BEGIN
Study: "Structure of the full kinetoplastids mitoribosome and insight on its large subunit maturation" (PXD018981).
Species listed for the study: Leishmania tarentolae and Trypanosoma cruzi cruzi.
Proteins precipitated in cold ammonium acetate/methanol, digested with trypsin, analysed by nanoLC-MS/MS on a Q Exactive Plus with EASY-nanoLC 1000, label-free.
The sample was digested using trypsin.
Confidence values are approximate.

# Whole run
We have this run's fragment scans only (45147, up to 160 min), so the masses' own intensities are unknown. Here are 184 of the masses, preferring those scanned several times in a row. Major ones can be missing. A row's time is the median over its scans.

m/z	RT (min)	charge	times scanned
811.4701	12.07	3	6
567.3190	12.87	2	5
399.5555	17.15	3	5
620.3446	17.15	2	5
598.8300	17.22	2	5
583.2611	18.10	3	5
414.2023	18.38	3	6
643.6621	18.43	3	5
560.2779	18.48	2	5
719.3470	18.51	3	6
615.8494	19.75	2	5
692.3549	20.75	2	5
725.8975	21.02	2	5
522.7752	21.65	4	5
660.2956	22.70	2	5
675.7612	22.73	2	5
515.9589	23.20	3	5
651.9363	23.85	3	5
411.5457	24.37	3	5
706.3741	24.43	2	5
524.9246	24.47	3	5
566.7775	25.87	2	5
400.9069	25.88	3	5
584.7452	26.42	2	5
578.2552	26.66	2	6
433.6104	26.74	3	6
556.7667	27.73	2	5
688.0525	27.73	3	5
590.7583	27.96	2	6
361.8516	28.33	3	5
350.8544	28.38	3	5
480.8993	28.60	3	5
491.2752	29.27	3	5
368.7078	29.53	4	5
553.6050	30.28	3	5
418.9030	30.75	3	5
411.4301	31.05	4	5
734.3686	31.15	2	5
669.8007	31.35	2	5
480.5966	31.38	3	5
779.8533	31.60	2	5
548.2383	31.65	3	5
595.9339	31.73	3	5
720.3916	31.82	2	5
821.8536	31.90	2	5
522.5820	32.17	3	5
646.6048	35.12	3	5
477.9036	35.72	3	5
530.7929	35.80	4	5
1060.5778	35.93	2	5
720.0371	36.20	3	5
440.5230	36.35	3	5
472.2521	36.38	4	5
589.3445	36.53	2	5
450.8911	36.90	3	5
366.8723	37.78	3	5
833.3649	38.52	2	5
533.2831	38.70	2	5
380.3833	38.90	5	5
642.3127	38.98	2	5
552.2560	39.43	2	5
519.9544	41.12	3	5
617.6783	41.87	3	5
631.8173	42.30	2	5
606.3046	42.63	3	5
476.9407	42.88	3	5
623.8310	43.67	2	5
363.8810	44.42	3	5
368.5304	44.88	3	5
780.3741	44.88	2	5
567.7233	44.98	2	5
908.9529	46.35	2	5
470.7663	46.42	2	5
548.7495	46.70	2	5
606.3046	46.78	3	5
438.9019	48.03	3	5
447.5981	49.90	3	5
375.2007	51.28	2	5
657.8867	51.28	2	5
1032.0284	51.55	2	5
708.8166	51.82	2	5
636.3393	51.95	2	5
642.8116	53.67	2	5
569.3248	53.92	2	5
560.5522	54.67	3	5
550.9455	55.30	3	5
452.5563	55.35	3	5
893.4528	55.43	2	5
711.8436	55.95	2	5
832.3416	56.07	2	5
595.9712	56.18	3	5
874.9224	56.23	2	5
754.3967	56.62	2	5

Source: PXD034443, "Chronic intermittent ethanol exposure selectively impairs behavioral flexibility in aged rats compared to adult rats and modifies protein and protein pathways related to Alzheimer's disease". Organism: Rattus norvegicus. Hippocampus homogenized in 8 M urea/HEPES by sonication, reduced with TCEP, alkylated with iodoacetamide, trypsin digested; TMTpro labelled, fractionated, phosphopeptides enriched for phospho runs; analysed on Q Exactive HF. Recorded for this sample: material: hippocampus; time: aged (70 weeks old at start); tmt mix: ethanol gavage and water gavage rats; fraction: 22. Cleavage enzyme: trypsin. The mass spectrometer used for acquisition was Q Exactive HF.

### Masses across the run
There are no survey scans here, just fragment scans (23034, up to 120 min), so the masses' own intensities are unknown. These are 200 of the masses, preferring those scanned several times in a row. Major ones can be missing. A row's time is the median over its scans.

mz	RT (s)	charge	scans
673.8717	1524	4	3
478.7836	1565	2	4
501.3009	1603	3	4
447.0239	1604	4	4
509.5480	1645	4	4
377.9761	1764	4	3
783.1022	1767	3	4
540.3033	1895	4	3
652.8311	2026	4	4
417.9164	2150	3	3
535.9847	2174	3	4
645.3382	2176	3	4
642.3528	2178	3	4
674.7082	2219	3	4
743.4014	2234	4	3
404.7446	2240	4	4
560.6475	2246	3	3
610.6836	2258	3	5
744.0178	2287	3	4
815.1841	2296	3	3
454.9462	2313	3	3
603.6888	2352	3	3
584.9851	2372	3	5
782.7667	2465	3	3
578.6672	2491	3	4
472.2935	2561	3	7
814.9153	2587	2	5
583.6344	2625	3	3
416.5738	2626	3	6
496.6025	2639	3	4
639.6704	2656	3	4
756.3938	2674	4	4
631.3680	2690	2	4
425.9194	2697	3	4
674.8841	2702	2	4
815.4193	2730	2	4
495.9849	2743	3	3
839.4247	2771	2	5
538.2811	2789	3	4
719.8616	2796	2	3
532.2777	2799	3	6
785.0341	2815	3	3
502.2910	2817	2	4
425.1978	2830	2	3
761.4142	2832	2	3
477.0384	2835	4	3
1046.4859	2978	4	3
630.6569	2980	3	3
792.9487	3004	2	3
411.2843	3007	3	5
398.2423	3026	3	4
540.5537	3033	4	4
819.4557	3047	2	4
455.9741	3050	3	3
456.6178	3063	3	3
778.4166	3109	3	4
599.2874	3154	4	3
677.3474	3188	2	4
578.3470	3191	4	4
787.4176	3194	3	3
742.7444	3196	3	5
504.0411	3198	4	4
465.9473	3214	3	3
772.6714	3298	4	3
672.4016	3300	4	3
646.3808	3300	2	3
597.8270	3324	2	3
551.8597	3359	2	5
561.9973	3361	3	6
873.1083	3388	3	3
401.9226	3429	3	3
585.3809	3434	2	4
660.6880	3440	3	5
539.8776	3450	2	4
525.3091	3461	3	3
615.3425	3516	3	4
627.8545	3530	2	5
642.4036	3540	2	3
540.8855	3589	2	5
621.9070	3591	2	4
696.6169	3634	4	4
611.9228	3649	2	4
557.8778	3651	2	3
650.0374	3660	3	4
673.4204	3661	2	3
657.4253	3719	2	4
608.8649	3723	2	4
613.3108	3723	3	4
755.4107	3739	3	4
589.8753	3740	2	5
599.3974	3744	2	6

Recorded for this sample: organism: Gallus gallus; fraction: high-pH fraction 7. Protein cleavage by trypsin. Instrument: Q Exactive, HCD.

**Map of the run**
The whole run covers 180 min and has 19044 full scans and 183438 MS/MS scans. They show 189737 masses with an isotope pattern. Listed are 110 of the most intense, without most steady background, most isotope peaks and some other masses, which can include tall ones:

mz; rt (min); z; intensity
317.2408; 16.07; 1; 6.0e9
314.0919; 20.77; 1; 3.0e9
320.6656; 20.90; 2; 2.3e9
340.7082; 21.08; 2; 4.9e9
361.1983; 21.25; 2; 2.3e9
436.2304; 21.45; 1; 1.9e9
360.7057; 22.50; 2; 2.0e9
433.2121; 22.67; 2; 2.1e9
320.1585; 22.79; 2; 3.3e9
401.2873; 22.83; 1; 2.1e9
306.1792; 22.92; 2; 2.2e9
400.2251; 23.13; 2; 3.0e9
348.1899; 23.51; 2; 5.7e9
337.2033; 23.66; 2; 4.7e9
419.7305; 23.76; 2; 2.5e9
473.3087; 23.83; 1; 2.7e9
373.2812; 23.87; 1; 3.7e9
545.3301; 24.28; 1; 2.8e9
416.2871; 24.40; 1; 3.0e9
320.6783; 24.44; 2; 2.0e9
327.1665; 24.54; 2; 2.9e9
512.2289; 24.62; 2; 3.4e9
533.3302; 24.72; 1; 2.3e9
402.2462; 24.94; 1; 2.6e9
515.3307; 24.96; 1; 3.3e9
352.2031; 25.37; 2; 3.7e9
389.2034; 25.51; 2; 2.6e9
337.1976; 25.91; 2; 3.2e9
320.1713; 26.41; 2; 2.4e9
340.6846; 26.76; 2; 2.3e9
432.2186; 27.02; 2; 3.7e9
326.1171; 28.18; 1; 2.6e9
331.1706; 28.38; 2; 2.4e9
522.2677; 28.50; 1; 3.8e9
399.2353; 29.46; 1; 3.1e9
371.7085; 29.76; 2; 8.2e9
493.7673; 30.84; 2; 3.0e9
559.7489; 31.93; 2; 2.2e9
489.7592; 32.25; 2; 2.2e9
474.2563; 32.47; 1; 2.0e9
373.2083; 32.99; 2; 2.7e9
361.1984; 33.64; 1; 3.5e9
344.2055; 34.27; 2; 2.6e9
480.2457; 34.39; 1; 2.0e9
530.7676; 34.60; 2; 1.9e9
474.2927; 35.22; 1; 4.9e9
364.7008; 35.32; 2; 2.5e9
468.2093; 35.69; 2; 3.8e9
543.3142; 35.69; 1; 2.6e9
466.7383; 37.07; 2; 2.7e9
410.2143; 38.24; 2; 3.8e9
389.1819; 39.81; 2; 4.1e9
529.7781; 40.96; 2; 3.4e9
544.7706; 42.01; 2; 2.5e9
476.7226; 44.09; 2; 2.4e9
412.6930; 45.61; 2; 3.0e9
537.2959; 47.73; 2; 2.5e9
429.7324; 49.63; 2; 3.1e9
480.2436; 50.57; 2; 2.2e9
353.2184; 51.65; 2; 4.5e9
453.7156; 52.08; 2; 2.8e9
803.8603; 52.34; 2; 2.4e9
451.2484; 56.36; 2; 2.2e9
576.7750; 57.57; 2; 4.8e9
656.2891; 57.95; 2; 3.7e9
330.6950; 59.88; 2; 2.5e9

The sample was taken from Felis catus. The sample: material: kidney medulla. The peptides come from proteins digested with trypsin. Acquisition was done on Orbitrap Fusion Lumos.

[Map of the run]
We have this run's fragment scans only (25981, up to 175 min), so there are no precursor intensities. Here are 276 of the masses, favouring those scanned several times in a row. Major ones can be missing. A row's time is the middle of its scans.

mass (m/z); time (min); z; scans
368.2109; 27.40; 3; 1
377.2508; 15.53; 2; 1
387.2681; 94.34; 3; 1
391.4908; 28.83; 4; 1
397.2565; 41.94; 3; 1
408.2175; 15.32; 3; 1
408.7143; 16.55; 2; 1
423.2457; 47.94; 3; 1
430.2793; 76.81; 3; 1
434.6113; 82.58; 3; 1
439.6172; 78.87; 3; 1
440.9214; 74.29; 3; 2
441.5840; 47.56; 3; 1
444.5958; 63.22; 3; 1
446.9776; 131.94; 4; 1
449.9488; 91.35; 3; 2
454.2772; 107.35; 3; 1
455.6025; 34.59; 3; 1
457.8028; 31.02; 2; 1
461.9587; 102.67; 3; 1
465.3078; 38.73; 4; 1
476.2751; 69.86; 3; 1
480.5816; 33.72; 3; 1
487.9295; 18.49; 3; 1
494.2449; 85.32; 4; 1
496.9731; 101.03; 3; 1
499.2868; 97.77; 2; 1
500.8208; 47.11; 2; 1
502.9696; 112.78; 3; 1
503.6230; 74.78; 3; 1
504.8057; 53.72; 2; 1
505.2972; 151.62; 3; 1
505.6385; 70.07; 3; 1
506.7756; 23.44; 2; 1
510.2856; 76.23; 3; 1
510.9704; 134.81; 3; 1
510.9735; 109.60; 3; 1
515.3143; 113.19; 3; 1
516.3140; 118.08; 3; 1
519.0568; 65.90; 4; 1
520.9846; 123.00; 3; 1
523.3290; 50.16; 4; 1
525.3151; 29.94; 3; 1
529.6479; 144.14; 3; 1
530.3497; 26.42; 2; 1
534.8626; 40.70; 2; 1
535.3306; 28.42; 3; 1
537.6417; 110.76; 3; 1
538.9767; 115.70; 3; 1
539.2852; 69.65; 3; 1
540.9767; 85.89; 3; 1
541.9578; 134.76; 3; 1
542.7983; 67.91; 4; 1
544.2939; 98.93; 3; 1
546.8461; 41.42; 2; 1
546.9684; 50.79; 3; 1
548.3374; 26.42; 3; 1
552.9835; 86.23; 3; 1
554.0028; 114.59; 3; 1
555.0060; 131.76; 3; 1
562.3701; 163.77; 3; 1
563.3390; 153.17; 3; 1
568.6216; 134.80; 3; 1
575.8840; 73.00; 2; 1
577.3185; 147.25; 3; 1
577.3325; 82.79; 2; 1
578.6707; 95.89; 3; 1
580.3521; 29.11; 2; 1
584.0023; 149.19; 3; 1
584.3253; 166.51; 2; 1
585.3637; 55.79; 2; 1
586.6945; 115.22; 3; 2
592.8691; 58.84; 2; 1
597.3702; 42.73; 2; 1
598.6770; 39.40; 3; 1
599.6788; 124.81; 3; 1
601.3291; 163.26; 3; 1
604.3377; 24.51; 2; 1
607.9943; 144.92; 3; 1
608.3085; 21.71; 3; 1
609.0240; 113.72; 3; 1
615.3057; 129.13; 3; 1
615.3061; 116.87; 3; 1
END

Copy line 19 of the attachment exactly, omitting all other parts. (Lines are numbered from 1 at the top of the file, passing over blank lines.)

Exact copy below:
615.8494	19.75	2	5